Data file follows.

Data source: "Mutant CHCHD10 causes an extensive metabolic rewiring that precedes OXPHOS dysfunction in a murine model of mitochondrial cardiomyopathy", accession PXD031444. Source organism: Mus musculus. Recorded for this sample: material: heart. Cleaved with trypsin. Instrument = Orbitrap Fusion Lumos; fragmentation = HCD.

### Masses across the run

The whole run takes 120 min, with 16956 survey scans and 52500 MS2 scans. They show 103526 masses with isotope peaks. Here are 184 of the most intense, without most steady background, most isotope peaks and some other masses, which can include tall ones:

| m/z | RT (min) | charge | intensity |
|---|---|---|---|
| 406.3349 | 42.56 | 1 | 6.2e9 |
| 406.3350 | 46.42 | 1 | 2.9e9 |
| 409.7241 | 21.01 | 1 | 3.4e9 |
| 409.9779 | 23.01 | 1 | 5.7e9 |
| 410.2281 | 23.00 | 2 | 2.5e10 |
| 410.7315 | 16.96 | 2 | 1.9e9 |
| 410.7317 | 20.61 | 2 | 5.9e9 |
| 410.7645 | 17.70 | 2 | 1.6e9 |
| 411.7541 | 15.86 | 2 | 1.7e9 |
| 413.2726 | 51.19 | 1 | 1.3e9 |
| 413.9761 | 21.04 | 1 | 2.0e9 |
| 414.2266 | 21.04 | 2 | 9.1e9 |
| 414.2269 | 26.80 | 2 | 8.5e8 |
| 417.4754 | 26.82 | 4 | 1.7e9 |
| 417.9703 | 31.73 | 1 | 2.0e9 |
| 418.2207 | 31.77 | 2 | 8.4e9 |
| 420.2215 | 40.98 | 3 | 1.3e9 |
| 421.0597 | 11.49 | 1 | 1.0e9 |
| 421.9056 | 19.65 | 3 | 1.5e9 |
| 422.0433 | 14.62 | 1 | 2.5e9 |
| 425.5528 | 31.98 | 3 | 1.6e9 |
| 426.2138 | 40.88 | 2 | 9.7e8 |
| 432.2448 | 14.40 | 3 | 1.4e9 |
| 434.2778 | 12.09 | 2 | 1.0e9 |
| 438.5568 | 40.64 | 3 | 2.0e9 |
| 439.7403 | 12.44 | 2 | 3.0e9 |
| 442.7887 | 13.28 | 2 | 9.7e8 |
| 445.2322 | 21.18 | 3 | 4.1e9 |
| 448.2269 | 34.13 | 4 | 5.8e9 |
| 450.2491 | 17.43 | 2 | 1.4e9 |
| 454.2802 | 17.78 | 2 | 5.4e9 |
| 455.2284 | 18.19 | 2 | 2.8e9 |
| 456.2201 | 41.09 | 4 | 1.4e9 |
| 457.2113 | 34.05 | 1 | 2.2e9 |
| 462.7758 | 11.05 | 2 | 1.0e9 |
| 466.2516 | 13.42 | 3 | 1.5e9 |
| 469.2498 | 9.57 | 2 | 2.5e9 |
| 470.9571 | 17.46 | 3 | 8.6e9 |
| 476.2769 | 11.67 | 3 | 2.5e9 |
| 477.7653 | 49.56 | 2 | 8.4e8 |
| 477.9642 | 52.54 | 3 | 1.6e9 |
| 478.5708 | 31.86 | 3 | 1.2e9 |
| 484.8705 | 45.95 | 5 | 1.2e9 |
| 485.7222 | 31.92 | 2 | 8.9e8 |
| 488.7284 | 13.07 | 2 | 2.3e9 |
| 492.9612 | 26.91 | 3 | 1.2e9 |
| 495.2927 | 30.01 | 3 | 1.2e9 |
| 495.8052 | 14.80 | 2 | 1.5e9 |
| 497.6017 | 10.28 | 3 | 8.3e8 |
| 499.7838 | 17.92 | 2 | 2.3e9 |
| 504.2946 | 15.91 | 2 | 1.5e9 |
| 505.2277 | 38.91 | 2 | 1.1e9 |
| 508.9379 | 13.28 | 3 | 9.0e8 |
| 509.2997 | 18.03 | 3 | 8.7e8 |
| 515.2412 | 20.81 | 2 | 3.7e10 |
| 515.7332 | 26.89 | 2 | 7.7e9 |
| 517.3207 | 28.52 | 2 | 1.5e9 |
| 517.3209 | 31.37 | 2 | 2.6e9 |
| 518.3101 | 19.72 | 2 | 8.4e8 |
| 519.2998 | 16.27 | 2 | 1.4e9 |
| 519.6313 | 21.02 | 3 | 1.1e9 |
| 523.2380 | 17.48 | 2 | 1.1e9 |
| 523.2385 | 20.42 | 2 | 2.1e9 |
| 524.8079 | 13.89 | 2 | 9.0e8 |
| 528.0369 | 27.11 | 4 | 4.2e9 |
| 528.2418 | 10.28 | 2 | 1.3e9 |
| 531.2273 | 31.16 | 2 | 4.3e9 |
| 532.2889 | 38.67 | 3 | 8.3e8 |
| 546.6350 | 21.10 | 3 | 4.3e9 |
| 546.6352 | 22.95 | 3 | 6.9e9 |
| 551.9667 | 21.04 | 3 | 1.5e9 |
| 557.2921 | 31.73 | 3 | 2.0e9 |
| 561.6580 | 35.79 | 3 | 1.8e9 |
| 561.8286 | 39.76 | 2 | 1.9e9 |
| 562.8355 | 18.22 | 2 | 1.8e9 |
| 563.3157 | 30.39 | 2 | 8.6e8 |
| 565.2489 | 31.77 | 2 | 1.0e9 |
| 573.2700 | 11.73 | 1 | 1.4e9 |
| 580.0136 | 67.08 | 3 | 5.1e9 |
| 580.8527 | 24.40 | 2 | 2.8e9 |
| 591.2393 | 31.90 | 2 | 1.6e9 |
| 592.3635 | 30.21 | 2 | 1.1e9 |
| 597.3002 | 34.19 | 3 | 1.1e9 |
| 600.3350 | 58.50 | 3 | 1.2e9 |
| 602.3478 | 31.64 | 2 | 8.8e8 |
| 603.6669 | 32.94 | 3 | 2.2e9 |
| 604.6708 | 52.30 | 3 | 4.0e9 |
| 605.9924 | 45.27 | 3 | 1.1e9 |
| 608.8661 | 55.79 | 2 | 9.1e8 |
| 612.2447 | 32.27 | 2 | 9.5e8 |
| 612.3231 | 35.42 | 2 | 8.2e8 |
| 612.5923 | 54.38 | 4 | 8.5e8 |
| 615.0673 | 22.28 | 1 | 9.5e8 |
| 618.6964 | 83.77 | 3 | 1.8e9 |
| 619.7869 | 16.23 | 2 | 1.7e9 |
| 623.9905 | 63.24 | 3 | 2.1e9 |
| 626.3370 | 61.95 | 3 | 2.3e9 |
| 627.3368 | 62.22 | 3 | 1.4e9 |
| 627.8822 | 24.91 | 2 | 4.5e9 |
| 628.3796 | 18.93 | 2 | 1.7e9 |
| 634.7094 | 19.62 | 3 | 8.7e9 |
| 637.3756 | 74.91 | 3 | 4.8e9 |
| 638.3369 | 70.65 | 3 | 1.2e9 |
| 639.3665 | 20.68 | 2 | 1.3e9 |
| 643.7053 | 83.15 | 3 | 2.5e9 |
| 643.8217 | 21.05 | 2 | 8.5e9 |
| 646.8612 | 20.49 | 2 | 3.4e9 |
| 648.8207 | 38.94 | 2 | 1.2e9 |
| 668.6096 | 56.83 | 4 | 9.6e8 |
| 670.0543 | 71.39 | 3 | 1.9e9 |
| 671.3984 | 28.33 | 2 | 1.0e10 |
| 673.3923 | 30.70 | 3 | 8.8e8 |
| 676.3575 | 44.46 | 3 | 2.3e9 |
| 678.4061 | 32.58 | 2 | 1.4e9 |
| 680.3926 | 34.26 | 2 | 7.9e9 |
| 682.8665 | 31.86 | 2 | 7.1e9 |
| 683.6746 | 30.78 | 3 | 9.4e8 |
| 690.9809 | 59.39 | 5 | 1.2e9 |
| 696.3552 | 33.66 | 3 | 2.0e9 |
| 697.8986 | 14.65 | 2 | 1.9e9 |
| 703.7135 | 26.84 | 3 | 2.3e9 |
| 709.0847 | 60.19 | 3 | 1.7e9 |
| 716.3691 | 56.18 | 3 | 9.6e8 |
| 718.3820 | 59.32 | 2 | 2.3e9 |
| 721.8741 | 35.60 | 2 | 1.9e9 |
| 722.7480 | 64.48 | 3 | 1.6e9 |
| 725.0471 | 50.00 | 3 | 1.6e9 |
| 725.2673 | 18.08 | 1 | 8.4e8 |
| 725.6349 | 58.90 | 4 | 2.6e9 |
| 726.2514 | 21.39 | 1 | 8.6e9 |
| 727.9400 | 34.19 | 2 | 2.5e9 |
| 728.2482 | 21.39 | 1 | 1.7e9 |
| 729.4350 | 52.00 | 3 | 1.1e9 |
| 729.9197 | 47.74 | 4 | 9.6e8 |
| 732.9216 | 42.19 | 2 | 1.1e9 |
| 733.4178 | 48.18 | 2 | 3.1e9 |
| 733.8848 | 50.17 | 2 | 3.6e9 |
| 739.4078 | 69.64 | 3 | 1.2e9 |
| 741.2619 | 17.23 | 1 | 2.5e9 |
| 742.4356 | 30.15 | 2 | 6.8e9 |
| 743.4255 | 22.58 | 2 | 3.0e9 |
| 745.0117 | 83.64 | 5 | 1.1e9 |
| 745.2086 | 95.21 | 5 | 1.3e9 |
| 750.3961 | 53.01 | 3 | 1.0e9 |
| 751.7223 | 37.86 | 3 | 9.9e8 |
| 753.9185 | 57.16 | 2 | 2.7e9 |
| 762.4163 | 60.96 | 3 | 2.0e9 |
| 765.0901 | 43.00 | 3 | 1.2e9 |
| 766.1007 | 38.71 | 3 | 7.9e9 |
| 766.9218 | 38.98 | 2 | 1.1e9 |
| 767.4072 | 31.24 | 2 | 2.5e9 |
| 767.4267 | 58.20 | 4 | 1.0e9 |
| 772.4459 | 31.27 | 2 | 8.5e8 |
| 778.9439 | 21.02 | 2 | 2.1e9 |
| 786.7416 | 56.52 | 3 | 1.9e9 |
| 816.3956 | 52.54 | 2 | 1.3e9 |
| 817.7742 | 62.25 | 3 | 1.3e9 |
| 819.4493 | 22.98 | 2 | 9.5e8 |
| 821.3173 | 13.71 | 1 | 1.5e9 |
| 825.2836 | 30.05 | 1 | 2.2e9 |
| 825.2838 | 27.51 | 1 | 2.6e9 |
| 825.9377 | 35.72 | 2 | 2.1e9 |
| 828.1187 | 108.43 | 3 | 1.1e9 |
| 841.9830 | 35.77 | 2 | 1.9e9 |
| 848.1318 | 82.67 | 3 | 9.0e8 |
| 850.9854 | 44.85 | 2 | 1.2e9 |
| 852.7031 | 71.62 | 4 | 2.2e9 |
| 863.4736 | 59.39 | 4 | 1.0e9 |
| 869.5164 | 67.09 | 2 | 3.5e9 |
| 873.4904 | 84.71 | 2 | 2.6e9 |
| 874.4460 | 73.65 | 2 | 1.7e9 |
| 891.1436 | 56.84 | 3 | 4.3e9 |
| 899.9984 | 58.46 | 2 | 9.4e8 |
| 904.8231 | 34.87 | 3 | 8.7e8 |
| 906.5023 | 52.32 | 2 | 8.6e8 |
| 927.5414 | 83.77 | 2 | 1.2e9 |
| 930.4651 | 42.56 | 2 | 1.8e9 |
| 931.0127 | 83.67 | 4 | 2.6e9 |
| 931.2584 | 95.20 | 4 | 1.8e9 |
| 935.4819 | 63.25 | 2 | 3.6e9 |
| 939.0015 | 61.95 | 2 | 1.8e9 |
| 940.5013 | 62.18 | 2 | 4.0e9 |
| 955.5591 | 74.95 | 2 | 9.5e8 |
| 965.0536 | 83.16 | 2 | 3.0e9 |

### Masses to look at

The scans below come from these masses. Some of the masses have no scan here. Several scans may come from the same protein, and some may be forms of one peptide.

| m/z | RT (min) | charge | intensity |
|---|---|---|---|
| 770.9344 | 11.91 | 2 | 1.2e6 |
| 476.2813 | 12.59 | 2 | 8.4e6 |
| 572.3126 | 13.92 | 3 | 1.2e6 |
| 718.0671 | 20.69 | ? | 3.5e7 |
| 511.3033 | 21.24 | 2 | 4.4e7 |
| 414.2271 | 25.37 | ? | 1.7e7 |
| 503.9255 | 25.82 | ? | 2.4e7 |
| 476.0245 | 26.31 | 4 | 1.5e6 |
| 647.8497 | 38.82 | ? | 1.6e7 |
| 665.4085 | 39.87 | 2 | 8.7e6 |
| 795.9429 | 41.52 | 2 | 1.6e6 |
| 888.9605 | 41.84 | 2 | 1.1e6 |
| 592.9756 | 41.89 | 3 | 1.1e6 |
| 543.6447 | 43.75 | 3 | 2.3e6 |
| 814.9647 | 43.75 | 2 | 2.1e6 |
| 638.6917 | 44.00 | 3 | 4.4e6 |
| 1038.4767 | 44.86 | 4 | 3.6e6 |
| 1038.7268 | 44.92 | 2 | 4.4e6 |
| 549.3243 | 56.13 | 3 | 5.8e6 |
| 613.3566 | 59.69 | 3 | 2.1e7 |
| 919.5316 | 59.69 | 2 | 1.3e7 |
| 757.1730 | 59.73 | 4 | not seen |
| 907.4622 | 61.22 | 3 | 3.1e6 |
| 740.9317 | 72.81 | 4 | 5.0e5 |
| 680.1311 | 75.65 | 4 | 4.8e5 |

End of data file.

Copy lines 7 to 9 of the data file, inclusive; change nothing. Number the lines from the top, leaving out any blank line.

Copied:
| 406.3350 | 46.42 | 1 | 2.9e9 |
| 409.7241 | 21.01 | 1 | 3.4e9 |
| 409.9779 | 23.01 | 1 | 5.7e9 |